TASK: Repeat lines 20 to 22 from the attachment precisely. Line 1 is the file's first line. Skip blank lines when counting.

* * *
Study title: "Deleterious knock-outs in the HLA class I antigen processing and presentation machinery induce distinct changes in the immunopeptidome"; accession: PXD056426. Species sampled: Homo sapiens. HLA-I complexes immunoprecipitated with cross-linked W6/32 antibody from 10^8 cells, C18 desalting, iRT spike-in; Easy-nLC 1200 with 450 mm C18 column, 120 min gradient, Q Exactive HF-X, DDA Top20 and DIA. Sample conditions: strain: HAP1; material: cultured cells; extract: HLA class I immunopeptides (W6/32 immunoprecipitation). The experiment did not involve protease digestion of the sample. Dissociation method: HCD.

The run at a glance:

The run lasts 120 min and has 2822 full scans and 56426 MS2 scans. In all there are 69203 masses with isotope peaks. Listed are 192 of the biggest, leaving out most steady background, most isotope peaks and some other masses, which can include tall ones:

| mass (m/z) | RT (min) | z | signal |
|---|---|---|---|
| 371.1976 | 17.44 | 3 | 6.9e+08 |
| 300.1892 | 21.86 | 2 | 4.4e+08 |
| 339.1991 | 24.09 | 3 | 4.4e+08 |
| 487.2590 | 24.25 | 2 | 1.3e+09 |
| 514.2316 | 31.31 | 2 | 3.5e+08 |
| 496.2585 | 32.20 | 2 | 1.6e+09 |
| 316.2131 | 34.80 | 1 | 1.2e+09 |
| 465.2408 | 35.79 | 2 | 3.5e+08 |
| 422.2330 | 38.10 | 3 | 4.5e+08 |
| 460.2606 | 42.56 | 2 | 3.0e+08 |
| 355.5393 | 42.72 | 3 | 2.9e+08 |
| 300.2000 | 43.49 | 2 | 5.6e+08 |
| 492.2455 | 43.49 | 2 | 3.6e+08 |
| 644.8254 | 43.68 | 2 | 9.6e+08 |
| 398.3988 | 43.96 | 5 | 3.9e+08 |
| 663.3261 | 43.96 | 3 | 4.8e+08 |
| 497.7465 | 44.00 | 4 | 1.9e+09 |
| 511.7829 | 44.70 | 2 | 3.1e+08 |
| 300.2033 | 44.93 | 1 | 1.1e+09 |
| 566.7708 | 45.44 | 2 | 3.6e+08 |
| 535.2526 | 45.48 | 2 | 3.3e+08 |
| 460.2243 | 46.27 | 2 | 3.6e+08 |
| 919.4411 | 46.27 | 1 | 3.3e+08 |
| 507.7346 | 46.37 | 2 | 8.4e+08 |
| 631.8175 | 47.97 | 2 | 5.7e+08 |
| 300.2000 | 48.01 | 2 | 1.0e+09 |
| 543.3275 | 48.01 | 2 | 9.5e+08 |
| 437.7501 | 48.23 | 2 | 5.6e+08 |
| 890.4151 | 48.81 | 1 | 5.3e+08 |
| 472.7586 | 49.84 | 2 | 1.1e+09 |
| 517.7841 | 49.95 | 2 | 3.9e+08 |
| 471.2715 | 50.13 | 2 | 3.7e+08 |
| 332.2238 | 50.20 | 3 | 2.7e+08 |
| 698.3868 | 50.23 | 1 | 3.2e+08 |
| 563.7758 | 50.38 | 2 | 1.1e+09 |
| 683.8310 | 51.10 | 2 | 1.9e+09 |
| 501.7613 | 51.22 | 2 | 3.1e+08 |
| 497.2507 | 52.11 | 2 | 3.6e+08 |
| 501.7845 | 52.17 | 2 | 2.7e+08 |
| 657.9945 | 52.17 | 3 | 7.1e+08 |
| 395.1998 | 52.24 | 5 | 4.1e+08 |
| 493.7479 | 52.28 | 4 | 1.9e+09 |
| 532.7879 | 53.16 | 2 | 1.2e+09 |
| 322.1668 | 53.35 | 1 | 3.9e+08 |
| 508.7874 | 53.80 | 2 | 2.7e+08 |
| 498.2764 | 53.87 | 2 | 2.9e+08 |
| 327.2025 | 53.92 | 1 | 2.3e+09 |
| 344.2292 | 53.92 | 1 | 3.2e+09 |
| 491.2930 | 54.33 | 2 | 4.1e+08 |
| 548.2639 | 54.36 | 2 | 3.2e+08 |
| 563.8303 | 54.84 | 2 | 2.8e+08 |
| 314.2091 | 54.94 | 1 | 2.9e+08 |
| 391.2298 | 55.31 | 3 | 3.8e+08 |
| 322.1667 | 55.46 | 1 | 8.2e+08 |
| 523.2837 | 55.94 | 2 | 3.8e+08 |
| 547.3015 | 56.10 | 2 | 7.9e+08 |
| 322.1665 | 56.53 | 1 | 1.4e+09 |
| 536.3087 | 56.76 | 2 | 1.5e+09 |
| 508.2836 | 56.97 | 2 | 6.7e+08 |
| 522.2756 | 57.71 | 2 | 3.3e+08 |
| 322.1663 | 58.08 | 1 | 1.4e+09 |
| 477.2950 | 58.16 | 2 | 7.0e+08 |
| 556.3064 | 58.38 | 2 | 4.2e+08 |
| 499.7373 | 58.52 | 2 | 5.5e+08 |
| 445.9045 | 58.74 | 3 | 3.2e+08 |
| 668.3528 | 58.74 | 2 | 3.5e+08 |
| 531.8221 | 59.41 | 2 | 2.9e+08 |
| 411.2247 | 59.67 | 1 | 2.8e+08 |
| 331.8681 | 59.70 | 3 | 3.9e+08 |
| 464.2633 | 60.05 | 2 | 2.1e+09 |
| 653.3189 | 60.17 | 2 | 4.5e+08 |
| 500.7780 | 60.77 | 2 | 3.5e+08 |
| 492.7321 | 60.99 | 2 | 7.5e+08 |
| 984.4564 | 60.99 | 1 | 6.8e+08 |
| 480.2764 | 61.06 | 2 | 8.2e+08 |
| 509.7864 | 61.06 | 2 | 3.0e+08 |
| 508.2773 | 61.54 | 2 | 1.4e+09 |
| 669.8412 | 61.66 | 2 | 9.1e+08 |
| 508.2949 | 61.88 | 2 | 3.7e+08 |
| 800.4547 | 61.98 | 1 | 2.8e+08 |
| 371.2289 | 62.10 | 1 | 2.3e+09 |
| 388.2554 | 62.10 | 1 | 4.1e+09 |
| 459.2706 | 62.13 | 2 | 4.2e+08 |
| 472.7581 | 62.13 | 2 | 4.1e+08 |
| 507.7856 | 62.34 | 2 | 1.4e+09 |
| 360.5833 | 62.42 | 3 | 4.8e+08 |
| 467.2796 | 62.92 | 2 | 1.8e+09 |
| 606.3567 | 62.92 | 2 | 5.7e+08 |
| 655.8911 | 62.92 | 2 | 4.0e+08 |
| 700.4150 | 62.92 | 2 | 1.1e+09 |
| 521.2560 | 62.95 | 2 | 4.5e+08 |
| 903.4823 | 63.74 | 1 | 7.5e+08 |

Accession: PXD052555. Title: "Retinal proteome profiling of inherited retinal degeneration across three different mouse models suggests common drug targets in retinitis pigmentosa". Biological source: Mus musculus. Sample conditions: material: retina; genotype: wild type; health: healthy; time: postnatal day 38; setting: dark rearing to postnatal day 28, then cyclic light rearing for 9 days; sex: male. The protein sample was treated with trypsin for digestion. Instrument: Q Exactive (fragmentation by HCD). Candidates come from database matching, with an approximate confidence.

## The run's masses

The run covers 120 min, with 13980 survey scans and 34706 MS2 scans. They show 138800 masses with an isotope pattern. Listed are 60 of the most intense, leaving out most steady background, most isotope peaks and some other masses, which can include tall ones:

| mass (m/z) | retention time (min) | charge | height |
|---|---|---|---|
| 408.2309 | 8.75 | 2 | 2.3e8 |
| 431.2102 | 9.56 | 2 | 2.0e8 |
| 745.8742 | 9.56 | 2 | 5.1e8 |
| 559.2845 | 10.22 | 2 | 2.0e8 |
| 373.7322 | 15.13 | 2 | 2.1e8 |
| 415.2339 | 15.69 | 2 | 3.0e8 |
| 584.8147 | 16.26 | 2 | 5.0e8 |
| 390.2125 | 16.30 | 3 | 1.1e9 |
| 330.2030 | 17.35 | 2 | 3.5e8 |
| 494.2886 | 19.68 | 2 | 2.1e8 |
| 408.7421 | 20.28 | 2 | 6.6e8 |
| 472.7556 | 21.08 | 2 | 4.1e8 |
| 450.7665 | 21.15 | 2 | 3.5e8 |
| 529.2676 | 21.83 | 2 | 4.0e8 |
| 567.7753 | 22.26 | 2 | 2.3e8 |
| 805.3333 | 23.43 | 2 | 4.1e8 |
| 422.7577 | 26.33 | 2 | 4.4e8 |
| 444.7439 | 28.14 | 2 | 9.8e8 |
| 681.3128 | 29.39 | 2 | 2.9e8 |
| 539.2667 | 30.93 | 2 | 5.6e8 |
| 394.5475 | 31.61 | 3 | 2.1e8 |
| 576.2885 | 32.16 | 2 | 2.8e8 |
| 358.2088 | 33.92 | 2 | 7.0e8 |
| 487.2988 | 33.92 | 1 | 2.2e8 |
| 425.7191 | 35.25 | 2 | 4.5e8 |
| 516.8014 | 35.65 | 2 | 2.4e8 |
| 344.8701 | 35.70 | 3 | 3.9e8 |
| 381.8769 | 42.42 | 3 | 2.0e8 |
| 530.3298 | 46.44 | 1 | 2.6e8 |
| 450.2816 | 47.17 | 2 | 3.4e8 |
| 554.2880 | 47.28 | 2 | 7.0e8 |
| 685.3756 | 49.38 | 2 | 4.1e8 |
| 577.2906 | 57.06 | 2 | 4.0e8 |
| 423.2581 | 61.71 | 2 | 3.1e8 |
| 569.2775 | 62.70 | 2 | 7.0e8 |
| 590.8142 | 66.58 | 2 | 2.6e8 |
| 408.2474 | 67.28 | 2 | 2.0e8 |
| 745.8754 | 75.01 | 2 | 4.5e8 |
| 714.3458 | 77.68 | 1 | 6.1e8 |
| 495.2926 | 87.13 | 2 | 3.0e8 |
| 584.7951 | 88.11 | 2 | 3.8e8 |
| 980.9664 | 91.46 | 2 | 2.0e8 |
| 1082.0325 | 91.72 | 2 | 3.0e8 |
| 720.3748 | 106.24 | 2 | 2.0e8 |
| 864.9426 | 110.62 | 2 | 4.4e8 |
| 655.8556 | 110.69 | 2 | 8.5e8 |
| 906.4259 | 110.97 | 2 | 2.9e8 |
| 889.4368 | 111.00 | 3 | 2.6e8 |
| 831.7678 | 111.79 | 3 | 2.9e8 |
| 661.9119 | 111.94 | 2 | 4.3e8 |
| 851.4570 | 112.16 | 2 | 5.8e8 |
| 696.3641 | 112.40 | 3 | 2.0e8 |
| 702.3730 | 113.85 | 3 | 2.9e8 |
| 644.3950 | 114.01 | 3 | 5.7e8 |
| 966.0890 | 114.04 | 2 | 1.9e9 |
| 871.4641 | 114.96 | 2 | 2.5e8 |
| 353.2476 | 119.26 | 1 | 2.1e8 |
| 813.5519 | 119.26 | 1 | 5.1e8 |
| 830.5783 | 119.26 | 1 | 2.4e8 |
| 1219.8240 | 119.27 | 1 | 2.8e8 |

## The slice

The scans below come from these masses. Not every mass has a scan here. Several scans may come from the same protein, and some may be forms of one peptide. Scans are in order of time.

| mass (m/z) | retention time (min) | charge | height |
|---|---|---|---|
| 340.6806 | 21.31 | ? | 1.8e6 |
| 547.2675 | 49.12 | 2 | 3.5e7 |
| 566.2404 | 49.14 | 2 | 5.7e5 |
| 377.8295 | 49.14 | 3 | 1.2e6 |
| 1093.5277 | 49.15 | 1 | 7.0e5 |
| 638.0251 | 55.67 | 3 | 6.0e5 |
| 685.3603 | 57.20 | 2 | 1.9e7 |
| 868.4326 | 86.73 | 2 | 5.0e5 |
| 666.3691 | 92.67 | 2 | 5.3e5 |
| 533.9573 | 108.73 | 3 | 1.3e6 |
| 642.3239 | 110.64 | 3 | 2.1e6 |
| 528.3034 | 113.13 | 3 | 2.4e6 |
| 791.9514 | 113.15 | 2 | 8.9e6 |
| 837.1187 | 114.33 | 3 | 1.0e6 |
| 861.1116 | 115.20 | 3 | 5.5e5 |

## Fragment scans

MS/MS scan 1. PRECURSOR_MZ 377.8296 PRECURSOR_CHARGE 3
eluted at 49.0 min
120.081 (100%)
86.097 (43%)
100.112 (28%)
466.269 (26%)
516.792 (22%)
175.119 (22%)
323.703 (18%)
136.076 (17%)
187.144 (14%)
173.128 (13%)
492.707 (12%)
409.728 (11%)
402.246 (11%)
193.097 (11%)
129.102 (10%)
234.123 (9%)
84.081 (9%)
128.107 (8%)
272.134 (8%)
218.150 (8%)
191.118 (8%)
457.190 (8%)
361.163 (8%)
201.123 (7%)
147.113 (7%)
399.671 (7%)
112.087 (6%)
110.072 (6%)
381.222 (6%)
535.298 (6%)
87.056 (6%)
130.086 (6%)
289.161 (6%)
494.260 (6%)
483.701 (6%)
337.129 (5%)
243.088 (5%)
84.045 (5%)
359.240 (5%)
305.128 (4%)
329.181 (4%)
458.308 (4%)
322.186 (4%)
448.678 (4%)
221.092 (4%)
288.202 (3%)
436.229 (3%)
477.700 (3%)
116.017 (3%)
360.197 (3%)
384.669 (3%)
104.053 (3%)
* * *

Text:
| 398.3988 | 43.96 | 5 | 3.9e+08 |
| 663.3261 | 43.96 | 3 | 4.8e+08 |
| 497.7465 | 44.00 | 4 | 1.9e+09 |